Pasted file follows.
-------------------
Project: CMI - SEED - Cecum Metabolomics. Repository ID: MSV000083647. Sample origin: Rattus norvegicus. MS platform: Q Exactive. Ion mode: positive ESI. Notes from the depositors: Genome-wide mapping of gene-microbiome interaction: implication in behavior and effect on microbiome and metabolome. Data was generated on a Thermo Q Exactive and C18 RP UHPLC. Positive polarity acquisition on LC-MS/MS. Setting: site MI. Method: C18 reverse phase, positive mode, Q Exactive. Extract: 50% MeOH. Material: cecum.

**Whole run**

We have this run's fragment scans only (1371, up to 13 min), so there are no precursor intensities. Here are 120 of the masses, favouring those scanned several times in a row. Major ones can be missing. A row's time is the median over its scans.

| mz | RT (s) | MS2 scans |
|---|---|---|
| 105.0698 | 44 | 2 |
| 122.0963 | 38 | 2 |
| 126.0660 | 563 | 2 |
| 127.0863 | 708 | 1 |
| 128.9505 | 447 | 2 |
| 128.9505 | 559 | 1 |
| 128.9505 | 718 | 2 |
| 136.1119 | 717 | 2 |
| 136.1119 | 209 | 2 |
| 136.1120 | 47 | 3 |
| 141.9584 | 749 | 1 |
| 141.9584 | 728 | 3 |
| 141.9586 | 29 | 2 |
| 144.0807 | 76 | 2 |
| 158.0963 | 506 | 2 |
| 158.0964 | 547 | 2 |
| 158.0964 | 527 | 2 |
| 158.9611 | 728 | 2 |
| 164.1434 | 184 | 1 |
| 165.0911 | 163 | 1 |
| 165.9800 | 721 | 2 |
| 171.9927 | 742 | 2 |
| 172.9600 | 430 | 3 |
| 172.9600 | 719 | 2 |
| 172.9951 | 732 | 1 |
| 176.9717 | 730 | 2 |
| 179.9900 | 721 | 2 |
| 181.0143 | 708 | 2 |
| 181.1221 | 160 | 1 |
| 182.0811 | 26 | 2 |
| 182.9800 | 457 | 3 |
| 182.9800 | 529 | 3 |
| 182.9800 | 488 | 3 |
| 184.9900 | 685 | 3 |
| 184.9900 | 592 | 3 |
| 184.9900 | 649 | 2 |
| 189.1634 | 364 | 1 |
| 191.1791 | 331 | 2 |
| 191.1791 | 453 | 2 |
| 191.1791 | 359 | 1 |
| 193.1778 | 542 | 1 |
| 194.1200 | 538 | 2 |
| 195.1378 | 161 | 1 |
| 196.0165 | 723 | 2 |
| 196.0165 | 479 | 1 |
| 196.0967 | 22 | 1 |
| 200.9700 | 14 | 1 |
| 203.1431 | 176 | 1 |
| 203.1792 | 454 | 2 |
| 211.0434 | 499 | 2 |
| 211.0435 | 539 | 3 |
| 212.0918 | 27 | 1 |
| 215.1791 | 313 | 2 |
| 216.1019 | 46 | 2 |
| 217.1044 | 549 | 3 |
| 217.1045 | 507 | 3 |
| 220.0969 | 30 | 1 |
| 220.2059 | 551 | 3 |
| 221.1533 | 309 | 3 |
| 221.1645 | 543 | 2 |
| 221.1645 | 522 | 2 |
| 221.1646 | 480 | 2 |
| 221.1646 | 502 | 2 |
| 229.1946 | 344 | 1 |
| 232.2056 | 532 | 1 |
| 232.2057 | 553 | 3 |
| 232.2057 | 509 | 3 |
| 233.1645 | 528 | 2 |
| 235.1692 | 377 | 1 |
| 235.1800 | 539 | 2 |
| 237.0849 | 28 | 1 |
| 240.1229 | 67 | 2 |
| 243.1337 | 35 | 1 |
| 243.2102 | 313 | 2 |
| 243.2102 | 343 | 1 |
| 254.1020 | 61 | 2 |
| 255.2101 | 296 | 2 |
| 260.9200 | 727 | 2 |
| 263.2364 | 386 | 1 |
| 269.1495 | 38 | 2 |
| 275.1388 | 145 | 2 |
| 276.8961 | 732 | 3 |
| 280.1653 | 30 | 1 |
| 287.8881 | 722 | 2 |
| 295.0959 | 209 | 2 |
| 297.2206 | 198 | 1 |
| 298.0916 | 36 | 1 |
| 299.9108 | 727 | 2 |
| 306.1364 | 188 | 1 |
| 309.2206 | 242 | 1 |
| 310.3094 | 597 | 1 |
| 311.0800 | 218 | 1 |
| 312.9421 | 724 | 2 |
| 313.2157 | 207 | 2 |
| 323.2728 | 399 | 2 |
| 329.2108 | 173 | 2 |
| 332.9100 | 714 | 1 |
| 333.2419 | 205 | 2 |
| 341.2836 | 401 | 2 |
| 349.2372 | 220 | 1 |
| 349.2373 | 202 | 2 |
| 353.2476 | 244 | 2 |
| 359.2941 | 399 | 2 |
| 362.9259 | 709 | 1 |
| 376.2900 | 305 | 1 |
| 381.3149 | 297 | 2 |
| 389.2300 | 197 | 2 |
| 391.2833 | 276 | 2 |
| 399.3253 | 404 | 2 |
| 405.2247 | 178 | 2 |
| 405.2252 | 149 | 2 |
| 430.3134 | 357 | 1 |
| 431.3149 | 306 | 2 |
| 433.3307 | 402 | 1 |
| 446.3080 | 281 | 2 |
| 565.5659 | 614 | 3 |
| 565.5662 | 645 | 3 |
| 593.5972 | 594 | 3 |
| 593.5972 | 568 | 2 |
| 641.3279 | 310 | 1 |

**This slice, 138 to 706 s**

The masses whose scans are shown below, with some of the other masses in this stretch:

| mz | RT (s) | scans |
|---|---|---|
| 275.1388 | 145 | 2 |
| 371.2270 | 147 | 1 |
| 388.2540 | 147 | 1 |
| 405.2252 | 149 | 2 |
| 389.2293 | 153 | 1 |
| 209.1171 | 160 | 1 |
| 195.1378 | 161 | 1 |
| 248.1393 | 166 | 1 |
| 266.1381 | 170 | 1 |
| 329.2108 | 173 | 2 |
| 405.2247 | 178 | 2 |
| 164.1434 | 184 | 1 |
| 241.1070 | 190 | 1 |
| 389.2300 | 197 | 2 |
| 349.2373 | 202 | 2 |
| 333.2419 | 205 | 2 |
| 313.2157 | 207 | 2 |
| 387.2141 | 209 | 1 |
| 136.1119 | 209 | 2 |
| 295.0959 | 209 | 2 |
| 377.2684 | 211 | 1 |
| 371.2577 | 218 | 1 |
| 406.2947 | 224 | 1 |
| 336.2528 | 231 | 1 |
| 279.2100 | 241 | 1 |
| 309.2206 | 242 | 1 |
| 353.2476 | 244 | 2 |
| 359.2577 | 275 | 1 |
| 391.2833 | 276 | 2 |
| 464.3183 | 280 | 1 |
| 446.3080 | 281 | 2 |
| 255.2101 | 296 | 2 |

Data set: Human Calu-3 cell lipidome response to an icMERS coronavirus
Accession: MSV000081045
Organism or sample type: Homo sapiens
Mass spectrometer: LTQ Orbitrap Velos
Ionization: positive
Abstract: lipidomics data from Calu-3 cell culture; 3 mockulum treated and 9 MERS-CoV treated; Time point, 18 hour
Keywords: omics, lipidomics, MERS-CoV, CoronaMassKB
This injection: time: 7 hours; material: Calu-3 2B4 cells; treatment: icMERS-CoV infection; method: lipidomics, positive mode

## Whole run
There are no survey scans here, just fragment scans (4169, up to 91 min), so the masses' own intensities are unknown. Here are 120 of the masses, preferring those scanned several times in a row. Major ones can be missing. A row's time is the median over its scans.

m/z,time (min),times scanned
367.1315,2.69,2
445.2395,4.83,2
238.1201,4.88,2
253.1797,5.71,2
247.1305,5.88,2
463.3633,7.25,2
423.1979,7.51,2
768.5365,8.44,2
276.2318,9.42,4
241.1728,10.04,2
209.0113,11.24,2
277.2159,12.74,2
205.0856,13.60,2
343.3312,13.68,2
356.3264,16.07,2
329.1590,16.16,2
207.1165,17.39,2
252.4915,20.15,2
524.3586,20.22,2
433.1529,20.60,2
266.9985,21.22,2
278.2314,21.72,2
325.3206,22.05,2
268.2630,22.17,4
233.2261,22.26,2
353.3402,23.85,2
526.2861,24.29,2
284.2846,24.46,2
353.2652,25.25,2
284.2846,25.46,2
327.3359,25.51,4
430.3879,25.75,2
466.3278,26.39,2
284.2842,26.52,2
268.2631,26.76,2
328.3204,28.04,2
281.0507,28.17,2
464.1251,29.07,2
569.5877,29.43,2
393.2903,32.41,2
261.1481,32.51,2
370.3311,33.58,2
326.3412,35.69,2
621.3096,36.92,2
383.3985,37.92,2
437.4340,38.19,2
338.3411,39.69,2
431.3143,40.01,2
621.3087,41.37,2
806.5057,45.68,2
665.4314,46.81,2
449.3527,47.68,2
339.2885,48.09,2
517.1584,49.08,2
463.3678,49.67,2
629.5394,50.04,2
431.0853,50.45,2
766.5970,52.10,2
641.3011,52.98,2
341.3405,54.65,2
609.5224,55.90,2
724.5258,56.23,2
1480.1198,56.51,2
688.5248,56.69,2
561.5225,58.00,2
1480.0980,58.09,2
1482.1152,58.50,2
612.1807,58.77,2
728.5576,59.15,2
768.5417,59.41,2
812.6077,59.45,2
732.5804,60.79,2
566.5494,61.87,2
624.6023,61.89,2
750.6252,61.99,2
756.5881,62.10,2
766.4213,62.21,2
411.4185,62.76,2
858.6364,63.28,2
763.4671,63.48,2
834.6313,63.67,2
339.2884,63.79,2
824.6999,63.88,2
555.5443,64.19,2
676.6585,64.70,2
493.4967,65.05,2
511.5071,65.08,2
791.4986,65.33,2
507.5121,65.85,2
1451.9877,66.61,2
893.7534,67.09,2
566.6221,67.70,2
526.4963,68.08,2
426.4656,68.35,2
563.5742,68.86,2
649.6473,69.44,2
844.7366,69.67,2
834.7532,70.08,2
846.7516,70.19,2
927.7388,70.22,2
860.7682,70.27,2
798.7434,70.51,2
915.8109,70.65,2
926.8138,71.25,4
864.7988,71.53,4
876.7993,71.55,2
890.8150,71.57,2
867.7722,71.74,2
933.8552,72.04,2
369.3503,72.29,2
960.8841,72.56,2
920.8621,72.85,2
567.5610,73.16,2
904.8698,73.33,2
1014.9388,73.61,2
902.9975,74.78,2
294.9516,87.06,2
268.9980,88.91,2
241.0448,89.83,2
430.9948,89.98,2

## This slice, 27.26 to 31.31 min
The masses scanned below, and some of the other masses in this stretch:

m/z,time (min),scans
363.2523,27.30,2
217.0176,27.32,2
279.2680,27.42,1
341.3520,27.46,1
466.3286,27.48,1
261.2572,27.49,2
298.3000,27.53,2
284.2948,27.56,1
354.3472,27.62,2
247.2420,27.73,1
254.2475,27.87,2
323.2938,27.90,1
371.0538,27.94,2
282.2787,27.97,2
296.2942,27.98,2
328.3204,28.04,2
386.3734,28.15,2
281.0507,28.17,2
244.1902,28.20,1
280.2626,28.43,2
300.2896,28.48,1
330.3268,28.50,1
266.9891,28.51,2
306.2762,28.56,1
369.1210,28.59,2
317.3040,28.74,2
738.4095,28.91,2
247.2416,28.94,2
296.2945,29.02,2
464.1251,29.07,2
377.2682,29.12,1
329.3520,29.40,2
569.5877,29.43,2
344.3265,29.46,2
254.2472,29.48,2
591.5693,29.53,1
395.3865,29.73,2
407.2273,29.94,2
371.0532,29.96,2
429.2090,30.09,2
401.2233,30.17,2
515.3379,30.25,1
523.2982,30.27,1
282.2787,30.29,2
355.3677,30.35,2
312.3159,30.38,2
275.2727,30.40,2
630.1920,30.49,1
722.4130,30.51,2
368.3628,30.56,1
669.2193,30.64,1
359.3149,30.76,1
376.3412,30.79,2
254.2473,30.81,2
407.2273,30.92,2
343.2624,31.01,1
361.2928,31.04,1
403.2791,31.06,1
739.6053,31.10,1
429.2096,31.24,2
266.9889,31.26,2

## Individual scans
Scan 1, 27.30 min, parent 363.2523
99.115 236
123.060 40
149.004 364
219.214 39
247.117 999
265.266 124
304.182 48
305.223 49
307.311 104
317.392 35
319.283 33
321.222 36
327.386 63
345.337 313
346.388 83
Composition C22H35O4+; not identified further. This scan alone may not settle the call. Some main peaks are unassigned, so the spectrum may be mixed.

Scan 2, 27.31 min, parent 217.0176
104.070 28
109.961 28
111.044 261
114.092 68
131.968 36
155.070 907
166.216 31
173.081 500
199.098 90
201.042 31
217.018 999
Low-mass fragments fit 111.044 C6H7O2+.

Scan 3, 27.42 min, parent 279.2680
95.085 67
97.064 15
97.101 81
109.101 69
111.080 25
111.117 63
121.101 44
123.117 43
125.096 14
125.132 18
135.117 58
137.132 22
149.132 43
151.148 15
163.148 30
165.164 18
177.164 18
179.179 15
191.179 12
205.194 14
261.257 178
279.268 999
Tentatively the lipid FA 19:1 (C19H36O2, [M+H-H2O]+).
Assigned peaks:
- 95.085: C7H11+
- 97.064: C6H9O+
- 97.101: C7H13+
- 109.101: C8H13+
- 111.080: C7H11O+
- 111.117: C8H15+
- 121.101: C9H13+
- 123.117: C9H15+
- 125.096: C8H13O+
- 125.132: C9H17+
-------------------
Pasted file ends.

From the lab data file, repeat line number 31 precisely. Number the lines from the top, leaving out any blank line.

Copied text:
| 176.9717 | 730 | 2 |